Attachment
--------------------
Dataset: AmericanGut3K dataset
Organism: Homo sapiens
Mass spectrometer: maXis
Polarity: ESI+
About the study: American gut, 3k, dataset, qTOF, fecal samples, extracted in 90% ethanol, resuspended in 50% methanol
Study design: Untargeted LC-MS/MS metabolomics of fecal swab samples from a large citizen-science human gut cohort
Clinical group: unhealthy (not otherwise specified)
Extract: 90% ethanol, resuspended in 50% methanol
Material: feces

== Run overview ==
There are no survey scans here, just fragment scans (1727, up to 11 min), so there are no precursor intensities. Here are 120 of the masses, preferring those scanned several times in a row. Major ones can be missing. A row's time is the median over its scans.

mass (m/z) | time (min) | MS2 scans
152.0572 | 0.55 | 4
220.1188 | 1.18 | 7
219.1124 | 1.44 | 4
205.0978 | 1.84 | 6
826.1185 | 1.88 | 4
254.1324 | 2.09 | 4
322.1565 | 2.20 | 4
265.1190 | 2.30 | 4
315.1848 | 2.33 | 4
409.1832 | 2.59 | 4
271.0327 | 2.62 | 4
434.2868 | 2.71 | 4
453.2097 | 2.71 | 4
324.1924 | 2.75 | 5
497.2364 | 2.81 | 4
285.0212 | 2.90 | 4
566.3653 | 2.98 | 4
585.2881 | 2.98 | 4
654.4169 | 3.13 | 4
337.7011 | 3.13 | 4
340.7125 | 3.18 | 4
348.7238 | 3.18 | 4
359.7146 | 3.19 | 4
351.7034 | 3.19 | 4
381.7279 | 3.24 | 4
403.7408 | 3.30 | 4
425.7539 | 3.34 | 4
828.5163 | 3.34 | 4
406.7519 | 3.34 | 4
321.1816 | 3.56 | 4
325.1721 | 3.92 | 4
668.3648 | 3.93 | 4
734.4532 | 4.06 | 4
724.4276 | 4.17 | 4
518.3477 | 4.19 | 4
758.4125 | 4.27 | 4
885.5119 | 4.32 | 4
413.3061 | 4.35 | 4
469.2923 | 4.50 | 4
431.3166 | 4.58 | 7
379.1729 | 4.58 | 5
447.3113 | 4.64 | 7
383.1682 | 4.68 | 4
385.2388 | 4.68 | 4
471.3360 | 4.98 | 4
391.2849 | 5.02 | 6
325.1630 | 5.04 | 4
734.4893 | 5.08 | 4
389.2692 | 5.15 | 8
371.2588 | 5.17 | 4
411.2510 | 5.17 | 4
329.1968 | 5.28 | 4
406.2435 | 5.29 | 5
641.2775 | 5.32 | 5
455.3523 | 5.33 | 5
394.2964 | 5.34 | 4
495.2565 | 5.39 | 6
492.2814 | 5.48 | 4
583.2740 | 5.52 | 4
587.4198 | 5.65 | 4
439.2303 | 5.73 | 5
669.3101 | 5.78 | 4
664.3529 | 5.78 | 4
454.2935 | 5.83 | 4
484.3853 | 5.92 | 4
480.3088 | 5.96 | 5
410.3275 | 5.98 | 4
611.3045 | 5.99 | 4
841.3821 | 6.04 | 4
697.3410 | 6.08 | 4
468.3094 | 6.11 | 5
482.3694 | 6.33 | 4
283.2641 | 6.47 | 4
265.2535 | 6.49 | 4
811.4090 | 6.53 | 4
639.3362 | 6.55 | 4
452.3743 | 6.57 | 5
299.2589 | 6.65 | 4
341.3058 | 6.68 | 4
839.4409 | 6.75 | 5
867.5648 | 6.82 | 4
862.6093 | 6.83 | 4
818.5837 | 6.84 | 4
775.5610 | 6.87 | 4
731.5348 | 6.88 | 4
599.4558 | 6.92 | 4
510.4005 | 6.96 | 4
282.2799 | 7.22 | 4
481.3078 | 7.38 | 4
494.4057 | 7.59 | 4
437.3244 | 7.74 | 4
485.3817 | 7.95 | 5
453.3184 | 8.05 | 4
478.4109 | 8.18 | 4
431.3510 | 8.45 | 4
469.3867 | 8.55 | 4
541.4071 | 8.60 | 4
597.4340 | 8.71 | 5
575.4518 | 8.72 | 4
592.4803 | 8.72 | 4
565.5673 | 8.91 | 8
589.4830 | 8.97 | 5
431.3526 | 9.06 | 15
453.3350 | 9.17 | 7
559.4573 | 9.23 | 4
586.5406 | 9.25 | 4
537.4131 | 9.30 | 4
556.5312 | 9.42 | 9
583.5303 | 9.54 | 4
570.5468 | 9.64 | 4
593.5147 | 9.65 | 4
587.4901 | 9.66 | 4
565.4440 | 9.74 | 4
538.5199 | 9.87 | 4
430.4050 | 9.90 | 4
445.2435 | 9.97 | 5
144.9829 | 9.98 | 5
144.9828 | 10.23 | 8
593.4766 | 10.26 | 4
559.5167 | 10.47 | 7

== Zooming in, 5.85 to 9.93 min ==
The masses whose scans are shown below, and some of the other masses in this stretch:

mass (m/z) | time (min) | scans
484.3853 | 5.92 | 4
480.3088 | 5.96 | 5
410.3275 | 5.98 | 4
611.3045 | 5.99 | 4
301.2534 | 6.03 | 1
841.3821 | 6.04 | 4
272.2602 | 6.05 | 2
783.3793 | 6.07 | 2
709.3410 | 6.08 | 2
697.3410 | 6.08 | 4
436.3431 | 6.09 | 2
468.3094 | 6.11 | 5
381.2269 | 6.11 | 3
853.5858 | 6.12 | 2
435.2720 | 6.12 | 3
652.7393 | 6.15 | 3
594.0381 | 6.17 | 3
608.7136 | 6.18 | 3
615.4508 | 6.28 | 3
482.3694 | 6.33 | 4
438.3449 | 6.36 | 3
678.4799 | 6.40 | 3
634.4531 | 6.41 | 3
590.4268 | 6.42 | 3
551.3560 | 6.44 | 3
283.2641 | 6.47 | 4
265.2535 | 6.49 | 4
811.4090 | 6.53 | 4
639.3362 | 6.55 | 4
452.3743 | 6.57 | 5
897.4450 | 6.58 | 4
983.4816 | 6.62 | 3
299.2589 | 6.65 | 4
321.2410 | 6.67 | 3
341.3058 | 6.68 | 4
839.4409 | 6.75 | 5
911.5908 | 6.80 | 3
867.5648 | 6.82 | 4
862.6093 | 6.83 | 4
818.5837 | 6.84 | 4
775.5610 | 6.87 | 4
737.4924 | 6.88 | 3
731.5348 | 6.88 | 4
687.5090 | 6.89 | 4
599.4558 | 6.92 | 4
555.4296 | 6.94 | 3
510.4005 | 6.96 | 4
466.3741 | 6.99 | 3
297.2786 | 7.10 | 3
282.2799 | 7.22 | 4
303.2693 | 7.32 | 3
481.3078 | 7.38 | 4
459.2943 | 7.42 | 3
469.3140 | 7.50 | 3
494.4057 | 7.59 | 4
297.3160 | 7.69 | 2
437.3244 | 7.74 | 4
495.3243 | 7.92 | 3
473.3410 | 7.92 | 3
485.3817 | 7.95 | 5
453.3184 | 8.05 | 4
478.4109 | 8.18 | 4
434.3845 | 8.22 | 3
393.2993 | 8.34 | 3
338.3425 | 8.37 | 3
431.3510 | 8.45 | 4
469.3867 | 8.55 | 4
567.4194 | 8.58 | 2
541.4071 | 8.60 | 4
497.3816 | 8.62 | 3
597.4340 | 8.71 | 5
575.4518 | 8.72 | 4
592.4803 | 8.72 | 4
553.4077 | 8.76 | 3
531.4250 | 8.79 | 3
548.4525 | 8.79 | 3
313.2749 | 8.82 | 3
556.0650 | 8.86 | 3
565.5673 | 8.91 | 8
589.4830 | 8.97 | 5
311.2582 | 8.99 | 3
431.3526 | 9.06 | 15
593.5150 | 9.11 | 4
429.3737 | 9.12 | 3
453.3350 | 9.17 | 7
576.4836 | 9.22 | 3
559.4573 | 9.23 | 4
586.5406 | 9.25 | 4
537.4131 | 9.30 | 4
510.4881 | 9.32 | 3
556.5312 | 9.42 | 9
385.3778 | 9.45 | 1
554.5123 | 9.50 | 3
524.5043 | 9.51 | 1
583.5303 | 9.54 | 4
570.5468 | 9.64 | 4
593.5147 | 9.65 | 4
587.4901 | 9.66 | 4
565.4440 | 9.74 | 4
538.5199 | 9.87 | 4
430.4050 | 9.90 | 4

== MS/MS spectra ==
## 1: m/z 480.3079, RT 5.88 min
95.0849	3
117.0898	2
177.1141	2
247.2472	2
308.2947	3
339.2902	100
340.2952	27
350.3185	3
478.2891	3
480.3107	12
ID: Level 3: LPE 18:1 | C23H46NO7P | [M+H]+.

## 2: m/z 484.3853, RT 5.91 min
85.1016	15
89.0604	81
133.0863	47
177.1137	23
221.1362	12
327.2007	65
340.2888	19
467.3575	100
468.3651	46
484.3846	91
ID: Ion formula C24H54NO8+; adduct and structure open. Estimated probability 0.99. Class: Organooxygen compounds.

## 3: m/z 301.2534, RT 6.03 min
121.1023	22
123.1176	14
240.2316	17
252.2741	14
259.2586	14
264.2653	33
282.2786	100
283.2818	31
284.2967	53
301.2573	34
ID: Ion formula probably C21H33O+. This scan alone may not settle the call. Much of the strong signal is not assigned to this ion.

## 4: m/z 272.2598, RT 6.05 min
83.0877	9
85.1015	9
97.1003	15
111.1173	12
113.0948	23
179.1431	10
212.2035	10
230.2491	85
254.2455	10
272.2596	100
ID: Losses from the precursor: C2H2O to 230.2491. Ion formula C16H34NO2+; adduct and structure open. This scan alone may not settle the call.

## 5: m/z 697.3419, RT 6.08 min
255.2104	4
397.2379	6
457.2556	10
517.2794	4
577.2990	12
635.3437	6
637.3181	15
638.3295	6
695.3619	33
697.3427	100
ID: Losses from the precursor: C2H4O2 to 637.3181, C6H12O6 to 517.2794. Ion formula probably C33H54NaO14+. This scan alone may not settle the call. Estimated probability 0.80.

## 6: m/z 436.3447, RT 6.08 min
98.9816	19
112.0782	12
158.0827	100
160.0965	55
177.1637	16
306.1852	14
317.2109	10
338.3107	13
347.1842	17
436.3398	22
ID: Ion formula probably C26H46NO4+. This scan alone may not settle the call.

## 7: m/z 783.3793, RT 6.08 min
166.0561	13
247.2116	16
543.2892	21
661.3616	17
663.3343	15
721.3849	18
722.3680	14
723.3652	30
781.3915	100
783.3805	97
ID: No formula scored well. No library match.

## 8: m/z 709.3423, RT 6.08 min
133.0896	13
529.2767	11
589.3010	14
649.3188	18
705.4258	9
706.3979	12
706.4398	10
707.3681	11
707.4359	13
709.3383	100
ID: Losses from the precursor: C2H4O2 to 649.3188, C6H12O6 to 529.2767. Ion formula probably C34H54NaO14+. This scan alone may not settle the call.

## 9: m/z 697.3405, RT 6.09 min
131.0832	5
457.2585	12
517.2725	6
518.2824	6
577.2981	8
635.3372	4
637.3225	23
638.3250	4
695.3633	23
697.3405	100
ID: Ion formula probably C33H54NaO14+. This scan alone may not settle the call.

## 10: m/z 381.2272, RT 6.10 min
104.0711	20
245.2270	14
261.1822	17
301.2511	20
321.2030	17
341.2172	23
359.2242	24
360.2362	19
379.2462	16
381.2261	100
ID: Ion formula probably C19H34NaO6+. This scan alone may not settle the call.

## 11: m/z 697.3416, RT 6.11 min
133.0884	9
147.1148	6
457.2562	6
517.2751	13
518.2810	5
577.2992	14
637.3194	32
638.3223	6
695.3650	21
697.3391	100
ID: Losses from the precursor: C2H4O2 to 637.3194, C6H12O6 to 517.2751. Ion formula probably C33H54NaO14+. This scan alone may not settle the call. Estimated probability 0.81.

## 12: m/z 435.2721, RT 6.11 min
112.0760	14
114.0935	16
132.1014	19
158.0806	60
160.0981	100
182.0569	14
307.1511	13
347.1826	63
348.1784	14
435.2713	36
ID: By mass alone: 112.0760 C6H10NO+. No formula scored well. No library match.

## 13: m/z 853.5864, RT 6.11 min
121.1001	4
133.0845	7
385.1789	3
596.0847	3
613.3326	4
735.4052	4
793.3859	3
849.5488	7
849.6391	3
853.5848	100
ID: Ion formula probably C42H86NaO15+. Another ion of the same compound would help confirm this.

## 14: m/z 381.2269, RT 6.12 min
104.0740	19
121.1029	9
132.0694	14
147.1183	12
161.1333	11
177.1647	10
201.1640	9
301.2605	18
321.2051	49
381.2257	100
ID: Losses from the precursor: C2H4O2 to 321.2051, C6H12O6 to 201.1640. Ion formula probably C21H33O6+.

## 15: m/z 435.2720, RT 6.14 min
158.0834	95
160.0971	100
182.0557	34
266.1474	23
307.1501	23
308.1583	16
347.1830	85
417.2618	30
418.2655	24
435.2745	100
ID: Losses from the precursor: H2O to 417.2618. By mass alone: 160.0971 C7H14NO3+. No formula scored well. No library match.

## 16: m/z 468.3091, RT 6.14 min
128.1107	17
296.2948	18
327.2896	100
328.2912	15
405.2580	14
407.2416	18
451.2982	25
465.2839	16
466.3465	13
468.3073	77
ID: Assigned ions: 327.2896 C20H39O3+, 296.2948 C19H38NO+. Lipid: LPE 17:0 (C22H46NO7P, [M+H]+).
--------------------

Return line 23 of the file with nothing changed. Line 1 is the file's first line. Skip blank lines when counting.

271.0327 | 2.62 | 4